Collecting NetFlow with nfcapd and nfdump

This blog post is for network experimenters who want to collect (receive) NetFlow or IPFIX flow records using the nfdump package (which includes nfcapd). An example use case, building on previous blog post NetFlow on OpenWRT, is shown in diagram below (highlighted boxes):


Flow records can be useful for various applications such as network visibility and security alerting.

Here is an example flow record:

Date first seen          Duration Proto      Src IP Addr:Port          Dst IP Addr:Port   Packets    Bytes Flows
2018-08-04 21:31:34.518     0.000 TCP ->            100     4600     1


Flow records give a coarse-grained view of what traffic is passing over a network, including flow source and destination addresses/protocols/ports, as well as volume information such as number of packets and sum of bytes per flow record.

NetFlow is a specification for exporting and collecting flow records. It is superseded by a newer open-standard specification called IPFIX[1].

In this tutorial we use the nfdump package, which incorporates nfcapd, as a NetFlow/IPFIX collector on Ubuntu.

We assume that you already have an Ubuntu instance running a recent release, and access to the command line shell.



Start by ensuring Ubuntu is up-to-date:

sudo apt-get update
sudo apt-get upgrade

Install nfdump Package

Install nfdump (including nfcapd) from package:

sudo apt-get install nfdump


If the package isn’t sufficient for your needs (maybe you want the latest version, play with compile options, etc.) you can compile it yourself – check out instructions in GitHub source[2].

Configure nfdump/nfcapd

The Ubuntu package installs various files[3]. There are init and config files /etc/init.d/nfdump and /etc/default/nfdump, however these are ignored by systemd which uses this file:



By default nfcapd will start running as a daemon listening on UDP port 2055 after a reboot. This can be seen by checking for the nfcapd process (after reboot):

$ ps -ef | grep nfcapd
root       663     1  0 18:14 ?        00:00:00 /usr/bin/nfcapd -D -l /var/cache/nfdump -P /var/run/ -p 2055
user1       1858  1841  0 18:22 pts/0    00:00:00 grep --color=auto nfcapd


This shows that the system is now listening for NetFlow/IPFIX input on UDP port 2055 and is writing the records in binary format to /var/cache/nfdump

You can check that nfcapd is listening with netstat:

$ netstat -n --udp --listen
Active Internet connections (only servers)
Proto Recv-Q Send-Q Local Address           Foreign Address         State
udp        0      0  *


To change the settings, for instance change the port number to 9995, follow these steps:

Enable nfdump.service (which is actually nfcapd) in systemd:

sudo systemctl enable nfdump.service


Stop the service:

sudo systemctl stop nfdump.service


Edit the service file to change to port from 2055 to 9995

sudo vi /lib/systemd/system/nfdump.service


Reload systemd daemons and start nfdump:

sudo systemctl daemon-reload
sudo systemctl start nfdump.service


Check with netstat to see if it is listening on the new port. If not, stop and start nfdump.service again.

Logs are stored in /var/log/syslog if needed for checking events:

$ tail -100 /var/log/syslog | grep nfcapd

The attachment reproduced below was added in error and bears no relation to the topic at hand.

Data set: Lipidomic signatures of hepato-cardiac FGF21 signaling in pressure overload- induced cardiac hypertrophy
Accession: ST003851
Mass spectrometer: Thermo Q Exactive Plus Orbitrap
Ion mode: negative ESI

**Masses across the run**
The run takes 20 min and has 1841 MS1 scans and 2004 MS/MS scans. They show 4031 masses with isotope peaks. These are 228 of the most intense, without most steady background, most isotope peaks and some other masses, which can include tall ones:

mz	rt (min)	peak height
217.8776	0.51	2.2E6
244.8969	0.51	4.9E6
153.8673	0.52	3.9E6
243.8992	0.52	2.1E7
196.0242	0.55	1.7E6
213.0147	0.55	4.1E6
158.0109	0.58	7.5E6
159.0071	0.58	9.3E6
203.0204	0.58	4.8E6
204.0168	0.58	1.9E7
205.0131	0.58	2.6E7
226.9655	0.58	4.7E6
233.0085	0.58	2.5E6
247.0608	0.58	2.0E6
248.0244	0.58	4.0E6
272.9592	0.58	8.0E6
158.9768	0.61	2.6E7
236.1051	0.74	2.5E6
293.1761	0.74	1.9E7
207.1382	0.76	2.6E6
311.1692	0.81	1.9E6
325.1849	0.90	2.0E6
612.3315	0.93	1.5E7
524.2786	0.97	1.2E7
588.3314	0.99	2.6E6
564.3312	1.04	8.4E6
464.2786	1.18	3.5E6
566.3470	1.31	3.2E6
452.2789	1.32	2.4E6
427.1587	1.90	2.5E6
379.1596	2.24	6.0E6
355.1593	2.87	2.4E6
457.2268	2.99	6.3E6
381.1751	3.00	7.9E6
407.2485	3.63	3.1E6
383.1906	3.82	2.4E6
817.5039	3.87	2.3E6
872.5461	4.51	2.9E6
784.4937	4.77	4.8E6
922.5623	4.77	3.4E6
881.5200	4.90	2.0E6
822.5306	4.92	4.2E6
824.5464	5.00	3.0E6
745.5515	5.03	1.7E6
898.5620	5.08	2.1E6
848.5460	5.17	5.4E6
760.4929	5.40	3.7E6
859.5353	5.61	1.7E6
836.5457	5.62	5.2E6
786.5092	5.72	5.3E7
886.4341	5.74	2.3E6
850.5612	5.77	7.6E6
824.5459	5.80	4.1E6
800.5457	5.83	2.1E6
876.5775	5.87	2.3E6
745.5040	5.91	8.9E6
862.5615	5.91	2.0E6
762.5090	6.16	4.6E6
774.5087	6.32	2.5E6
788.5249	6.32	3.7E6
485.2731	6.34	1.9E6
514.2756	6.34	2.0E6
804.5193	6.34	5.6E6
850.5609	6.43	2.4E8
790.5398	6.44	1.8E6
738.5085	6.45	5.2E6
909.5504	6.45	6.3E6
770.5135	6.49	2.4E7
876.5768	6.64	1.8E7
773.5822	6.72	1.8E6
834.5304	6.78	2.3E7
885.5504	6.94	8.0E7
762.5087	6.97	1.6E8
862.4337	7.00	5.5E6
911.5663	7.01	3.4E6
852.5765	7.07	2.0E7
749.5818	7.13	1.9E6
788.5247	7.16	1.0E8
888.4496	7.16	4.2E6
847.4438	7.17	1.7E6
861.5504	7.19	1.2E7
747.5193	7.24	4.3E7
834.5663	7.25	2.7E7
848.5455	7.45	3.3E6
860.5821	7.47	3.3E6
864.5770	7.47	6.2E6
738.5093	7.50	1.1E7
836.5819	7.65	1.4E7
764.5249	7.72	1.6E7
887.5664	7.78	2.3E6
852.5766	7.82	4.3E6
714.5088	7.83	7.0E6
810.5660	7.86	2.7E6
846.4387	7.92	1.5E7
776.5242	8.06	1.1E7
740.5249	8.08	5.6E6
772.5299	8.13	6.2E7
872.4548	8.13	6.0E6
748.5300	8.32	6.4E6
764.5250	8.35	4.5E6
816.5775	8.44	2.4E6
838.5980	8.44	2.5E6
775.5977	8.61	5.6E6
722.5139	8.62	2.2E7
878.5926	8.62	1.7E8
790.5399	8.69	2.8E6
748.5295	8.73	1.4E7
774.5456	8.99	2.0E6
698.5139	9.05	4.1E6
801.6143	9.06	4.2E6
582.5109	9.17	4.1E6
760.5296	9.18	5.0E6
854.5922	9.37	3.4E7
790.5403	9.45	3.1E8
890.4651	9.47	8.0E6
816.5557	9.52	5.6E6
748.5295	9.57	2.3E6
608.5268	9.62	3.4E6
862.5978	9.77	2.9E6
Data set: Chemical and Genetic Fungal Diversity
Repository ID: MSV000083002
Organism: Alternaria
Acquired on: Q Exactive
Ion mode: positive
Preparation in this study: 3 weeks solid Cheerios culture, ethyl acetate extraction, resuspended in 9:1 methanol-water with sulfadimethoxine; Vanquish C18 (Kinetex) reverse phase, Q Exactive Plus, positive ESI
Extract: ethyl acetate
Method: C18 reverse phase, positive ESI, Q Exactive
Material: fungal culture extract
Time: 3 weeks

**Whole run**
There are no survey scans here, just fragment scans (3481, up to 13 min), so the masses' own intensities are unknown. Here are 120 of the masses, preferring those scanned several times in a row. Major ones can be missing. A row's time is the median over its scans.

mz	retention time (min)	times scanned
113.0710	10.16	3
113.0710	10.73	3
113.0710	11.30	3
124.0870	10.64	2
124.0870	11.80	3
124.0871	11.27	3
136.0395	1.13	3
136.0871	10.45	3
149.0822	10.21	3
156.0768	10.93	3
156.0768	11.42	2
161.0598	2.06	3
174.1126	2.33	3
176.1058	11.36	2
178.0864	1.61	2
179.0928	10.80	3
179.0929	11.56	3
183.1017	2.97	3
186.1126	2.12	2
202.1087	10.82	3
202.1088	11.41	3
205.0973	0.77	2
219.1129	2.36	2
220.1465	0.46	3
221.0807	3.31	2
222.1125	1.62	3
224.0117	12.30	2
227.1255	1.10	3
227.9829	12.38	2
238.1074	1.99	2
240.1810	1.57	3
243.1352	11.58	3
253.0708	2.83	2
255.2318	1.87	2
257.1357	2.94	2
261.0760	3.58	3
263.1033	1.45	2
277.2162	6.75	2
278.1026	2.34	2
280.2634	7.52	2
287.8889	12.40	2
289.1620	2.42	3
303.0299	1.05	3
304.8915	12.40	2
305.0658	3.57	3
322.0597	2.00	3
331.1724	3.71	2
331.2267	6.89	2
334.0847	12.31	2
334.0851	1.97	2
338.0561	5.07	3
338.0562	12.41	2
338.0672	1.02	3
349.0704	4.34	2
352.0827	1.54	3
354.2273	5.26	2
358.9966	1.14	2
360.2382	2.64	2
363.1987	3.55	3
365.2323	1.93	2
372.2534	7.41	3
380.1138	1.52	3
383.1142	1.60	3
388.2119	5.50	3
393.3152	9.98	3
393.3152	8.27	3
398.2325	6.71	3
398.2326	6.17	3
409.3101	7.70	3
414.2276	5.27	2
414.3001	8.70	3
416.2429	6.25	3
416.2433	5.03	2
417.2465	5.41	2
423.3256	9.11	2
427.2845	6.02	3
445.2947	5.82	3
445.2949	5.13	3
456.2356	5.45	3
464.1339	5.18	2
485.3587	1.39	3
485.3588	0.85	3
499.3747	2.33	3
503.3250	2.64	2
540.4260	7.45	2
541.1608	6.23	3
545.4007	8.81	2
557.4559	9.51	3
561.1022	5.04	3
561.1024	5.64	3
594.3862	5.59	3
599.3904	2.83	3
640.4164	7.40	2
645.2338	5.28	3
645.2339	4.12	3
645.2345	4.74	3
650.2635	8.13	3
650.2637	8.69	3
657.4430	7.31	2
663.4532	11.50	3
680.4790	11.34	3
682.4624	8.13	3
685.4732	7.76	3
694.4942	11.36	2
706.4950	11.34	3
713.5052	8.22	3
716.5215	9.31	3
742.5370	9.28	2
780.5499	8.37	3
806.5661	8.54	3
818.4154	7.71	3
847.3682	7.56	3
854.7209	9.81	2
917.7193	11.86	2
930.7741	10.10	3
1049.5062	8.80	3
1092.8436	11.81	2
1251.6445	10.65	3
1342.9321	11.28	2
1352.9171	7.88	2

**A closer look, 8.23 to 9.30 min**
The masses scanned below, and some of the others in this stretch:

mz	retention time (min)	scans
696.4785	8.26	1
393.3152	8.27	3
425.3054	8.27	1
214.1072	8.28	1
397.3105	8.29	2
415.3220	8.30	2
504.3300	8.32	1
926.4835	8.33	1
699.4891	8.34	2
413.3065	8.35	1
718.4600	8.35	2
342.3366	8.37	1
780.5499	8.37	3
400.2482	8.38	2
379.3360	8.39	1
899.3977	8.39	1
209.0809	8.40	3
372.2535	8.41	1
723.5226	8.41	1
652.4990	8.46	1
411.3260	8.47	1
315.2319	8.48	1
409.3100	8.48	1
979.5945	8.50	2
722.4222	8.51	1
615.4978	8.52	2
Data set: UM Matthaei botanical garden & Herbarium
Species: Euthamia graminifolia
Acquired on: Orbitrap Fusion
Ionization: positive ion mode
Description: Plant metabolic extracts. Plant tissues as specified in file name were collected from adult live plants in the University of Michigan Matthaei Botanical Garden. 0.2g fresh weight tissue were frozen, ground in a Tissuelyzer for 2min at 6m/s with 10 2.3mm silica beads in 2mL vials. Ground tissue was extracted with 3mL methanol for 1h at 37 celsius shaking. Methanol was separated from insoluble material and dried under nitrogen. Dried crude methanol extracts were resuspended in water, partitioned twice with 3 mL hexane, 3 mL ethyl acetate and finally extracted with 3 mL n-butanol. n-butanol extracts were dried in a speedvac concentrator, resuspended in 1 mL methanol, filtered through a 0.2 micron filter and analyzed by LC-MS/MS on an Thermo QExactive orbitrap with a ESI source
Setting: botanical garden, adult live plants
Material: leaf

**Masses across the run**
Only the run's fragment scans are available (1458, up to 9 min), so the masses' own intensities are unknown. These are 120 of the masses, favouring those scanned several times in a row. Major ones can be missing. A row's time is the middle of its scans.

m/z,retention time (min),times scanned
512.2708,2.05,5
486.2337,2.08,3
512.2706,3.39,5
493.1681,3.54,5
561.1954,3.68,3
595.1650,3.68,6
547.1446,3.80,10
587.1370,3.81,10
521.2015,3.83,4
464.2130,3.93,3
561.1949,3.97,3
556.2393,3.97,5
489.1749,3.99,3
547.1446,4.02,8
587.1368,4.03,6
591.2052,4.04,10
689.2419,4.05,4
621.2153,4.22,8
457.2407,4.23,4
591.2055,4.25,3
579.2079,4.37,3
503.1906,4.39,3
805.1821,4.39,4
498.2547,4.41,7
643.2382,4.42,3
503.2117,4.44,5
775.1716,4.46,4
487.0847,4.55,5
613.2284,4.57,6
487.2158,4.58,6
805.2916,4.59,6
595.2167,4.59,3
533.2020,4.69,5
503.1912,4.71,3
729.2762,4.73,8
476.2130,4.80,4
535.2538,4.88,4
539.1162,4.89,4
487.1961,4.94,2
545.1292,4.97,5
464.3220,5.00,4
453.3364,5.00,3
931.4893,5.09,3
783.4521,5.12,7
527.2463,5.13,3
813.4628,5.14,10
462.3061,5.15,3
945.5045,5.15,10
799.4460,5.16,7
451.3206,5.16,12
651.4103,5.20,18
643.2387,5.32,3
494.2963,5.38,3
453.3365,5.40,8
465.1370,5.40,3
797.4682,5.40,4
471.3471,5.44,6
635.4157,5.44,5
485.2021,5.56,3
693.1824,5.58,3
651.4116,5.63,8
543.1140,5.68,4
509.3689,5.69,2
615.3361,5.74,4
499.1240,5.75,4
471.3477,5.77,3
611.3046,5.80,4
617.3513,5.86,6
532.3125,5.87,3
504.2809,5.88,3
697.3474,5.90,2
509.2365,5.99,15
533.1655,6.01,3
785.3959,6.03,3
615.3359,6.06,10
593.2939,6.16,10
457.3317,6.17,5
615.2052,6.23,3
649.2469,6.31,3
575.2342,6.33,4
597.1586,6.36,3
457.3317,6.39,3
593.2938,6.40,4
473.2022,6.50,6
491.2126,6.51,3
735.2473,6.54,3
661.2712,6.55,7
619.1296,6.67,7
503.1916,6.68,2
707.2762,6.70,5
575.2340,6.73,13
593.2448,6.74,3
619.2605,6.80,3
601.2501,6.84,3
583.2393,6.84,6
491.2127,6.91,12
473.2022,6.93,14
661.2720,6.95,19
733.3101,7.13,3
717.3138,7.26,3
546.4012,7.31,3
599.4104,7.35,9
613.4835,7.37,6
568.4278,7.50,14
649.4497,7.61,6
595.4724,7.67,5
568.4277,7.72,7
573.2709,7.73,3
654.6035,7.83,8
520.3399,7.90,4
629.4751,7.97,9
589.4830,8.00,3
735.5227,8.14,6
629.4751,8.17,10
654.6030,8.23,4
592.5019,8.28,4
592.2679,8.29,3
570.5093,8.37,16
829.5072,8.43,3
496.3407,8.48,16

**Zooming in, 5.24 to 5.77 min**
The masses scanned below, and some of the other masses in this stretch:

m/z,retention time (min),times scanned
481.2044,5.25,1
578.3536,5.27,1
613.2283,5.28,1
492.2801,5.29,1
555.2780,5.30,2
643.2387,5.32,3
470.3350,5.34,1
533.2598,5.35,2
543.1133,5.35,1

Aug 19 20:48:36 host1 nfcapd[1833]: Ident: 'none' Flows: 0, Packets: 0, Bytes: 0, Sequence Errors: 0, Bad Packets: 0
Aug 19 20:48:36 host1 nfcapd[1833]: Total ignored packets: 0


Using nfdump to View Flow Records

The nfdump utility reads binary flow records from disk and outputs them in ASCII. At its most basic, just use the -R option to say where the binary files are stored:

$ nfdump -R /var/cache/nfdump
Date first seen          Duration Proto      Src IP Addr:Port          Dst IP Addr:Port   Packets    Bytes Flows
2018-08-18 21:52:15.536    61.619 UDP ->         29     3301     1


Specific files can be read to limit what data is processed. This can be done by either:

  • Specifying a filename. This file and all more recent files will be read
  • Specifying two filenames separated by a colon. Reads all files between including the two files and all files in between by time.

There are numerous other options, here are some useful ones:

  • Order by time start:
-O tstart
  • Aggregate flow records as bidirectional flows and guess direction:
  • Output to CSV:
-o csv

There are many other options, see the nfdump man page for more information:

man nfdump

Congratulations, you now have a NetFlow/IPFIX collector and can view flow records.

[1] See: + 7012, 7013, 7014 & 7015

[2] See:

[3] See: (change link to relevant version of Ubuntu)

10 thoughts on “Collecting NetFlow with nfcapd and nfdump

  1. nishant ambastha February 19, 2019 / 10:29 pm

    I followed the steps but I’m getting ‘No Matched Flows’ when i’m running nfdump -R /var/cache/nfdump.

    Can you help me figure this out. I’m using Ubuntu in VirtualBox and with two network adapter enabled as NAT.

    Thanks in advance.


    • Matt Hayes February 20, 2019 / 9:36 am

      Hi Nishant, do you have a NetFlow Exporter configured that is sending flow records to your Collector? The Exporter isn’t covered in this blog post, but there are other posts on how to create one


  2. nishant ambastha February 22, 2019 / 6:16 pm

    Hey Matt, do you know how can we define templates so that we can have different templates for IPFIX streams ?


    • Matt Hayes February 23, 2019 / 9:02 pm

      Sorry, not something I’ve looked into, good luck!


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